Tanártovábbképzés külföldön - pályázattal

2017. szeptember 02., szombat 12:39

How I became a more skilled 21st century teacher

Írta: Nathaniel Ashlock
  • Helyszín: NILE - Norwich - UK

            As a participant in an Erasmus Plus mobility during August 2017, I had some wonderful experiences worth sharing. First, the location: Norwich is a beautiful, walkable city with copious amounts of medieval architecture. While there one of the tutors told us that there are enough pubs that you could visit a different one each day of the year and enough churches that you could visit a different church each Sunday of the year. I learned that prior to the industrial revolution Norwich was the second largest city in England.

            I stayed with a host rather than in university housing. Rita, my host, was both generous and willing to give me time and space to myself. Her house was a less than five minute walk from Delta House, where my course was held. She was also hosting two university students, one boy from Saudi Arabia, and another from Japan.

            The course that I was enrolled in was Twenty-first Century Skills. It was a two week course co-taught by John and Liz McMahon. Because “twenty-first century skills” is such a broad topic, John and Liz endeavored to give us a good introduction to several skills and also provide us with resources to dig deeper into whichever skills most appealed to us. We were introduced to topics including digital literacy; CLIL (content and language integrated learning); CLT (communicative language teaching) and Dogme language teaching; Bloom's taxonomy of thinking skills and how to encourage more HOTS (higher order thinking skills) and not to rely on too many LOTS (lower order thinking skills); flipped classrooms with an emphasis on the usefulness of screencasting; collaboration and group work among students; different forms of assessment; differentiation; PBL (project-based learning); keeping a reflective journal; and on and on and on! Besides all of these topics, John and Liz, frequently provided us with the names of numerous pedagogical and linguistic theorists for us to explore in the future.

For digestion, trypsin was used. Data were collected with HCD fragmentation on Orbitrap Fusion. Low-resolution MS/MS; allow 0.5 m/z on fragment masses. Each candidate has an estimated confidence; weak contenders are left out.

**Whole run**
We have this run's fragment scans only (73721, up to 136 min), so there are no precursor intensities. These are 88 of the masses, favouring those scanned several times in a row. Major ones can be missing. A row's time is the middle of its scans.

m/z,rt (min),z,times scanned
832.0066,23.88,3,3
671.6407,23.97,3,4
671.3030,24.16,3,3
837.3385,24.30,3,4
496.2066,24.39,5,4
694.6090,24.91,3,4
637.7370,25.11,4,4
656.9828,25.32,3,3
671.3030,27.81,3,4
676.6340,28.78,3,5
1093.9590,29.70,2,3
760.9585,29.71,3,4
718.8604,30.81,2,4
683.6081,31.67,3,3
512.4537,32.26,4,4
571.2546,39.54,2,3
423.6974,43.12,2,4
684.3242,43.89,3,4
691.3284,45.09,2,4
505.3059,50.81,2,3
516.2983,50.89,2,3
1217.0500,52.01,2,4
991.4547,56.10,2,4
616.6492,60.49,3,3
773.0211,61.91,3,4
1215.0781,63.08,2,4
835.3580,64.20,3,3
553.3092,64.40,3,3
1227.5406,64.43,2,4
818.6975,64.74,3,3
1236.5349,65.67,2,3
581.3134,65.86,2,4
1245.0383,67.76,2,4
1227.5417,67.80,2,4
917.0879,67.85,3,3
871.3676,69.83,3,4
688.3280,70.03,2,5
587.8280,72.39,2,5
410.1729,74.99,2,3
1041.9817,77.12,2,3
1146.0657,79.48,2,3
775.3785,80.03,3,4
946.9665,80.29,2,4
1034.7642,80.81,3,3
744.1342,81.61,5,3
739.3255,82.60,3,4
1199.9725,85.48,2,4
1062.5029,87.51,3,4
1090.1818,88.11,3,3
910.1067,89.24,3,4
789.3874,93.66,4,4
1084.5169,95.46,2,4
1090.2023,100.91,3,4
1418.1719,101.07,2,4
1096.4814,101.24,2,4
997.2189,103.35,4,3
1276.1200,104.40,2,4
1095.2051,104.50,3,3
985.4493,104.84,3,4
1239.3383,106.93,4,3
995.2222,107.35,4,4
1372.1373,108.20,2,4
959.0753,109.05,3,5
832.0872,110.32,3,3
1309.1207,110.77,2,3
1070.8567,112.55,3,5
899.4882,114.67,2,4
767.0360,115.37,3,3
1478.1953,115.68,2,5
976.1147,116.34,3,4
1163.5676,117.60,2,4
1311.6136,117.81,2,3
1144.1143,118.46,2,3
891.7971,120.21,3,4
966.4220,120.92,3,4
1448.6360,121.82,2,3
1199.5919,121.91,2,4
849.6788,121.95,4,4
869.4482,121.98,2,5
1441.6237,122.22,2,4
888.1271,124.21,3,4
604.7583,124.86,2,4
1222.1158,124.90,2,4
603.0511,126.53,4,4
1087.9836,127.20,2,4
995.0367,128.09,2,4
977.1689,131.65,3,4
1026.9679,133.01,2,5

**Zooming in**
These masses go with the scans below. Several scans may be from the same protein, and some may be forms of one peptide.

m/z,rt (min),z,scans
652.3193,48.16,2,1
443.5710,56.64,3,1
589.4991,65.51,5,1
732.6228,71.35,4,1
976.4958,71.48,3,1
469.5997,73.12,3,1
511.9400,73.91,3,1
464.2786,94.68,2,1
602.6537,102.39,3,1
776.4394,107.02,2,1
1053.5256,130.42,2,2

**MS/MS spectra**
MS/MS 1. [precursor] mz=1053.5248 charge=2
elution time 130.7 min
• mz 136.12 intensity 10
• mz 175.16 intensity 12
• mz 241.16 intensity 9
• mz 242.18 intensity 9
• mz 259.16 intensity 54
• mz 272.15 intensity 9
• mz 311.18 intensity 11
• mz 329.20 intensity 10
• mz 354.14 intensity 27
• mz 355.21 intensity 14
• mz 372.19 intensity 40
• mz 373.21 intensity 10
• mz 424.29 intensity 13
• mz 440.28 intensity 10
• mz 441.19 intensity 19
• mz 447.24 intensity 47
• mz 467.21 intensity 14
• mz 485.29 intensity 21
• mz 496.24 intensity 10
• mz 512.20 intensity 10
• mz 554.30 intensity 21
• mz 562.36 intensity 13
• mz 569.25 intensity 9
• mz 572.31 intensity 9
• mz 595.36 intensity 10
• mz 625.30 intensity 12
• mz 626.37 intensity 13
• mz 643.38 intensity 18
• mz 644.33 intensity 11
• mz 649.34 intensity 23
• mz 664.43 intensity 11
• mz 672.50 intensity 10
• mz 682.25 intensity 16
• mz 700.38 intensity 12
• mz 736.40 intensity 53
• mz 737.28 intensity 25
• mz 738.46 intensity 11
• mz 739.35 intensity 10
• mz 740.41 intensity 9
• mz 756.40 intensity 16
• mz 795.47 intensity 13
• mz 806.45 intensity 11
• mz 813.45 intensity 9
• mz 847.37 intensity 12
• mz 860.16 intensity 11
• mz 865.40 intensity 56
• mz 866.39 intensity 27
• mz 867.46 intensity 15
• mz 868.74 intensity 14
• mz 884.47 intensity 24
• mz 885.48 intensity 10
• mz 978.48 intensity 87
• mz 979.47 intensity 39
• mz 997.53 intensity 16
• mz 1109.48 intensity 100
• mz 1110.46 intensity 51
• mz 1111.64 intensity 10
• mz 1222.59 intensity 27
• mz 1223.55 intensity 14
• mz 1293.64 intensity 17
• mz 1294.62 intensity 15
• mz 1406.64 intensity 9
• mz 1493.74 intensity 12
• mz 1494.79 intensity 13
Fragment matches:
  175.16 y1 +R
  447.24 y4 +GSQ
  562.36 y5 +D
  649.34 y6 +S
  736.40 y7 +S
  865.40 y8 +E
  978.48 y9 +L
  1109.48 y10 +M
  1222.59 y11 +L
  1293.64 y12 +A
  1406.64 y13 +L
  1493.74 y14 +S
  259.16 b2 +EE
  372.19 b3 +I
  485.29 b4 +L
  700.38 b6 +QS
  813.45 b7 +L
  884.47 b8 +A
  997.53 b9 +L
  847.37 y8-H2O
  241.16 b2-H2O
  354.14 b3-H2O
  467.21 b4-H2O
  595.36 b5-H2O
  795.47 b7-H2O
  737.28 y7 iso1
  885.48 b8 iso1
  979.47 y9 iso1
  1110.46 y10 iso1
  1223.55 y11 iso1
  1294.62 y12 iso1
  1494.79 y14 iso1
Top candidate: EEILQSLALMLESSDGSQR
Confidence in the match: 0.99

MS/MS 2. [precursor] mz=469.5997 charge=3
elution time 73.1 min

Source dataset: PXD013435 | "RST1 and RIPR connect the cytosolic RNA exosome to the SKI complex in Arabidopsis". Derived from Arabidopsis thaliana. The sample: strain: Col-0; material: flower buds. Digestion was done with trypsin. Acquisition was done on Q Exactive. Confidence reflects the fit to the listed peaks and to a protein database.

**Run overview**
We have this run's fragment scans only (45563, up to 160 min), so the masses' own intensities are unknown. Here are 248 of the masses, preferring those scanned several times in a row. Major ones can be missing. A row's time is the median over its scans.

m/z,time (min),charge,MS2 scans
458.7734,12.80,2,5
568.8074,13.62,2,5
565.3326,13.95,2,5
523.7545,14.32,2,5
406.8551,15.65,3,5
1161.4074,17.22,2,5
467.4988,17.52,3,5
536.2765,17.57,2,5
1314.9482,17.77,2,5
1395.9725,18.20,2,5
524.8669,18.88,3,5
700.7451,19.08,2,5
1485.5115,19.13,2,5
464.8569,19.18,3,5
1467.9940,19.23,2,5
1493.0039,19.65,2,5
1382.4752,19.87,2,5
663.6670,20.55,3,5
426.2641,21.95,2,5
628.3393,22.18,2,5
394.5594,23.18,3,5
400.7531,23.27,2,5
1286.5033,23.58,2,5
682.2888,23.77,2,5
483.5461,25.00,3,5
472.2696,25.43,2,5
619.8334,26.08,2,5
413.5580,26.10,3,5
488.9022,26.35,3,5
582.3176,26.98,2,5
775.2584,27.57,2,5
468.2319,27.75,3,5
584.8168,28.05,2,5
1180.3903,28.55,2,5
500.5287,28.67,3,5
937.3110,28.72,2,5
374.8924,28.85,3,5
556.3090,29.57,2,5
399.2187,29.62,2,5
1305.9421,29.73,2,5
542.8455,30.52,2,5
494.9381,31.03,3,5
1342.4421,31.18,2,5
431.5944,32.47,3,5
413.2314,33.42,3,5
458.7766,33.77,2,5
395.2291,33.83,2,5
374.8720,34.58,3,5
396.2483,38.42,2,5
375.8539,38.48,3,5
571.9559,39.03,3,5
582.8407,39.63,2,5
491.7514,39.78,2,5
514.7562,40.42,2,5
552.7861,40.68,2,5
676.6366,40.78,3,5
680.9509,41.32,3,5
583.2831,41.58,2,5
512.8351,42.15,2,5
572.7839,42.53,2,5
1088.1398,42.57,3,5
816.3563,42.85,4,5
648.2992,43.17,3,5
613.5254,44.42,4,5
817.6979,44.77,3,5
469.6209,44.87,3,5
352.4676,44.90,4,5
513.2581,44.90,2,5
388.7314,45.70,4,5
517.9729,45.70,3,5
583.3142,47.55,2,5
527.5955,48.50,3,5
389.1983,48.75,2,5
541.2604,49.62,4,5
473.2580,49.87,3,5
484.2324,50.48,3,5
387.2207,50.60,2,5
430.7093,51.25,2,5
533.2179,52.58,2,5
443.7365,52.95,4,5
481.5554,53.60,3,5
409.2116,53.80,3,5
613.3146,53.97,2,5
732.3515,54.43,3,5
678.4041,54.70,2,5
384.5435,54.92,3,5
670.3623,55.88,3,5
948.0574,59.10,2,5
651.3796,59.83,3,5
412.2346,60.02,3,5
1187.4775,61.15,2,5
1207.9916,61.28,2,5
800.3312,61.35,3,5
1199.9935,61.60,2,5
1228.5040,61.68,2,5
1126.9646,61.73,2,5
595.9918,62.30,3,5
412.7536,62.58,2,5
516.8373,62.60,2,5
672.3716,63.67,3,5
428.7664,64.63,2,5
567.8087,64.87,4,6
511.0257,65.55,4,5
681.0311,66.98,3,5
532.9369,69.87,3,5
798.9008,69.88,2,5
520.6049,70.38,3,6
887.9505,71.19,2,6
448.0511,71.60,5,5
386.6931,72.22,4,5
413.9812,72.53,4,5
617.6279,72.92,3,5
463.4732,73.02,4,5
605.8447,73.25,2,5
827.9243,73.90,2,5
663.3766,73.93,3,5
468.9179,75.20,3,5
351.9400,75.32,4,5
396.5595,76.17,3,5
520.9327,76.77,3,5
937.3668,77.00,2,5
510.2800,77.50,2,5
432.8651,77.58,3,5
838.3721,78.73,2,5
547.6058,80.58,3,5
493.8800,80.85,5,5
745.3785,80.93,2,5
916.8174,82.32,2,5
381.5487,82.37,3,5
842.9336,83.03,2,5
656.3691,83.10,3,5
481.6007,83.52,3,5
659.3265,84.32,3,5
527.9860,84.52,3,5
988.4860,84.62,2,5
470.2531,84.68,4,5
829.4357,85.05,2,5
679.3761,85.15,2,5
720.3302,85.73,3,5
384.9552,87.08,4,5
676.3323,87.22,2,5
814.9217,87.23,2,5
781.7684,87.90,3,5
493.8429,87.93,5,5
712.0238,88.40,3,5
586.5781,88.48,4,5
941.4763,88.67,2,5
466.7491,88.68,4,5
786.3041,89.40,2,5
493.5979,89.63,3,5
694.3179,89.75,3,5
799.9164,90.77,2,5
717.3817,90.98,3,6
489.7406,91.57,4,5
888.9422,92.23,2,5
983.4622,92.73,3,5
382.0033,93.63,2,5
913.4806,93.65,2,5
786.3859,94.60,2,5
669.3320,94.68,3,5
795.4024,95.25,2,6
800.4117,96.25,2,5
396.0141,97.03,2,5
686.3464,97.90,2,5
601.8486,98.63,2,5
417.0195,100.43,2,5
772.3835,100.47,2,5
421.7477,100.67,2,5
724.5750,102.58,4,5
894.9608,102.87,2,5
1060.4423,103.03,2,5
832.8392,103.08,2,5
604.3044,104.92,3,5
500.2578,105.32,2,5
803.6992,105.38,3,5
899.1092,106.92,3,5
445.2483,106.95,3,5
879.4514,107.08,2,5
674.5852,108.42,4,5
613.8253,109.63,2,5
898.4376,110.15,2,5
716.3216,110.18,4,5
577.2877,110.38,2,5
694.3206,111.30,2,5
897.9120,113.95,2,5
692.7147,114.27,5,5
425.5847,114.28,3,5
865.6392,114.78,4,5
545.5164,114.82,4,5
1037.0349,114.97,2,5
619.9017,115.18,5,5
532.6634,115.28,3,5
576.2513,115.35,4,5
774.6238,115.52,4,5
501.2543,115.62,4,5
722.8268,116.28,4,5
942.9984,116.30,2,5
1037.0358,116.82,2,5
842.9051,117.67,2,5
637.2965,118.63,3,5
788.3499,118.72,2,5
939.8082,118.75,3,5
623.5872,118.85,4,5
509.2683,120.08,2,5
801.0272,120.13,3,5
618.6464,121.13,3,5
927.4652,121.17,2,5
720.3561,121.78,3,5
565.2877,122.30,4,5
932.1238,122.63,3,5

On the final day of the course we were instructed to give a twenty minute presentation on a twenty-first century skill we found interesting and which we'd like to learn more about. My presentation was the introduction of a project based on PBL as a means for encouraging my students to explore the concept of civic literacy in the twenty-first century. This final activity was perhaps the most frustrating part of the course for me. Right from the first presentation we were running behind schedule and by the time we finished in the afternoon of the final day, we didn't have time to give proper feedback to John and Liz regarding the course. Nor did we have time to summarize and conclude our learning and observations.  In the future I would recommend that John and Liz spread the presentations out over two days to avoid the rush at the end.

            Who were we, the participants? We were twelve teachers, some of us teaching primary school students, some secondary school students, some adult learners and others were even teacher trainers. Five of us came from Spain, three from Hungary, and one each from the Czech Republic, Russia, Estonia, and Brazil. The youngest of us was 29 and the oldest... had a birthday and turned nineteen again. I was the only male, the only native English speaker, the least experienced, and the second youngest. These factors left me feeling a bit out of place in the beginning despite the group work and social programs. However, after a few days I felt much more like a member of the group. By the end of the second week, we had really become a close and supportive group. Some participants stated that they felt they learned more from each other than from the course and its content. I wouldn't go that far, but I was very pleased with the group and am confident that I have built new friendships which will also support me in my teaching.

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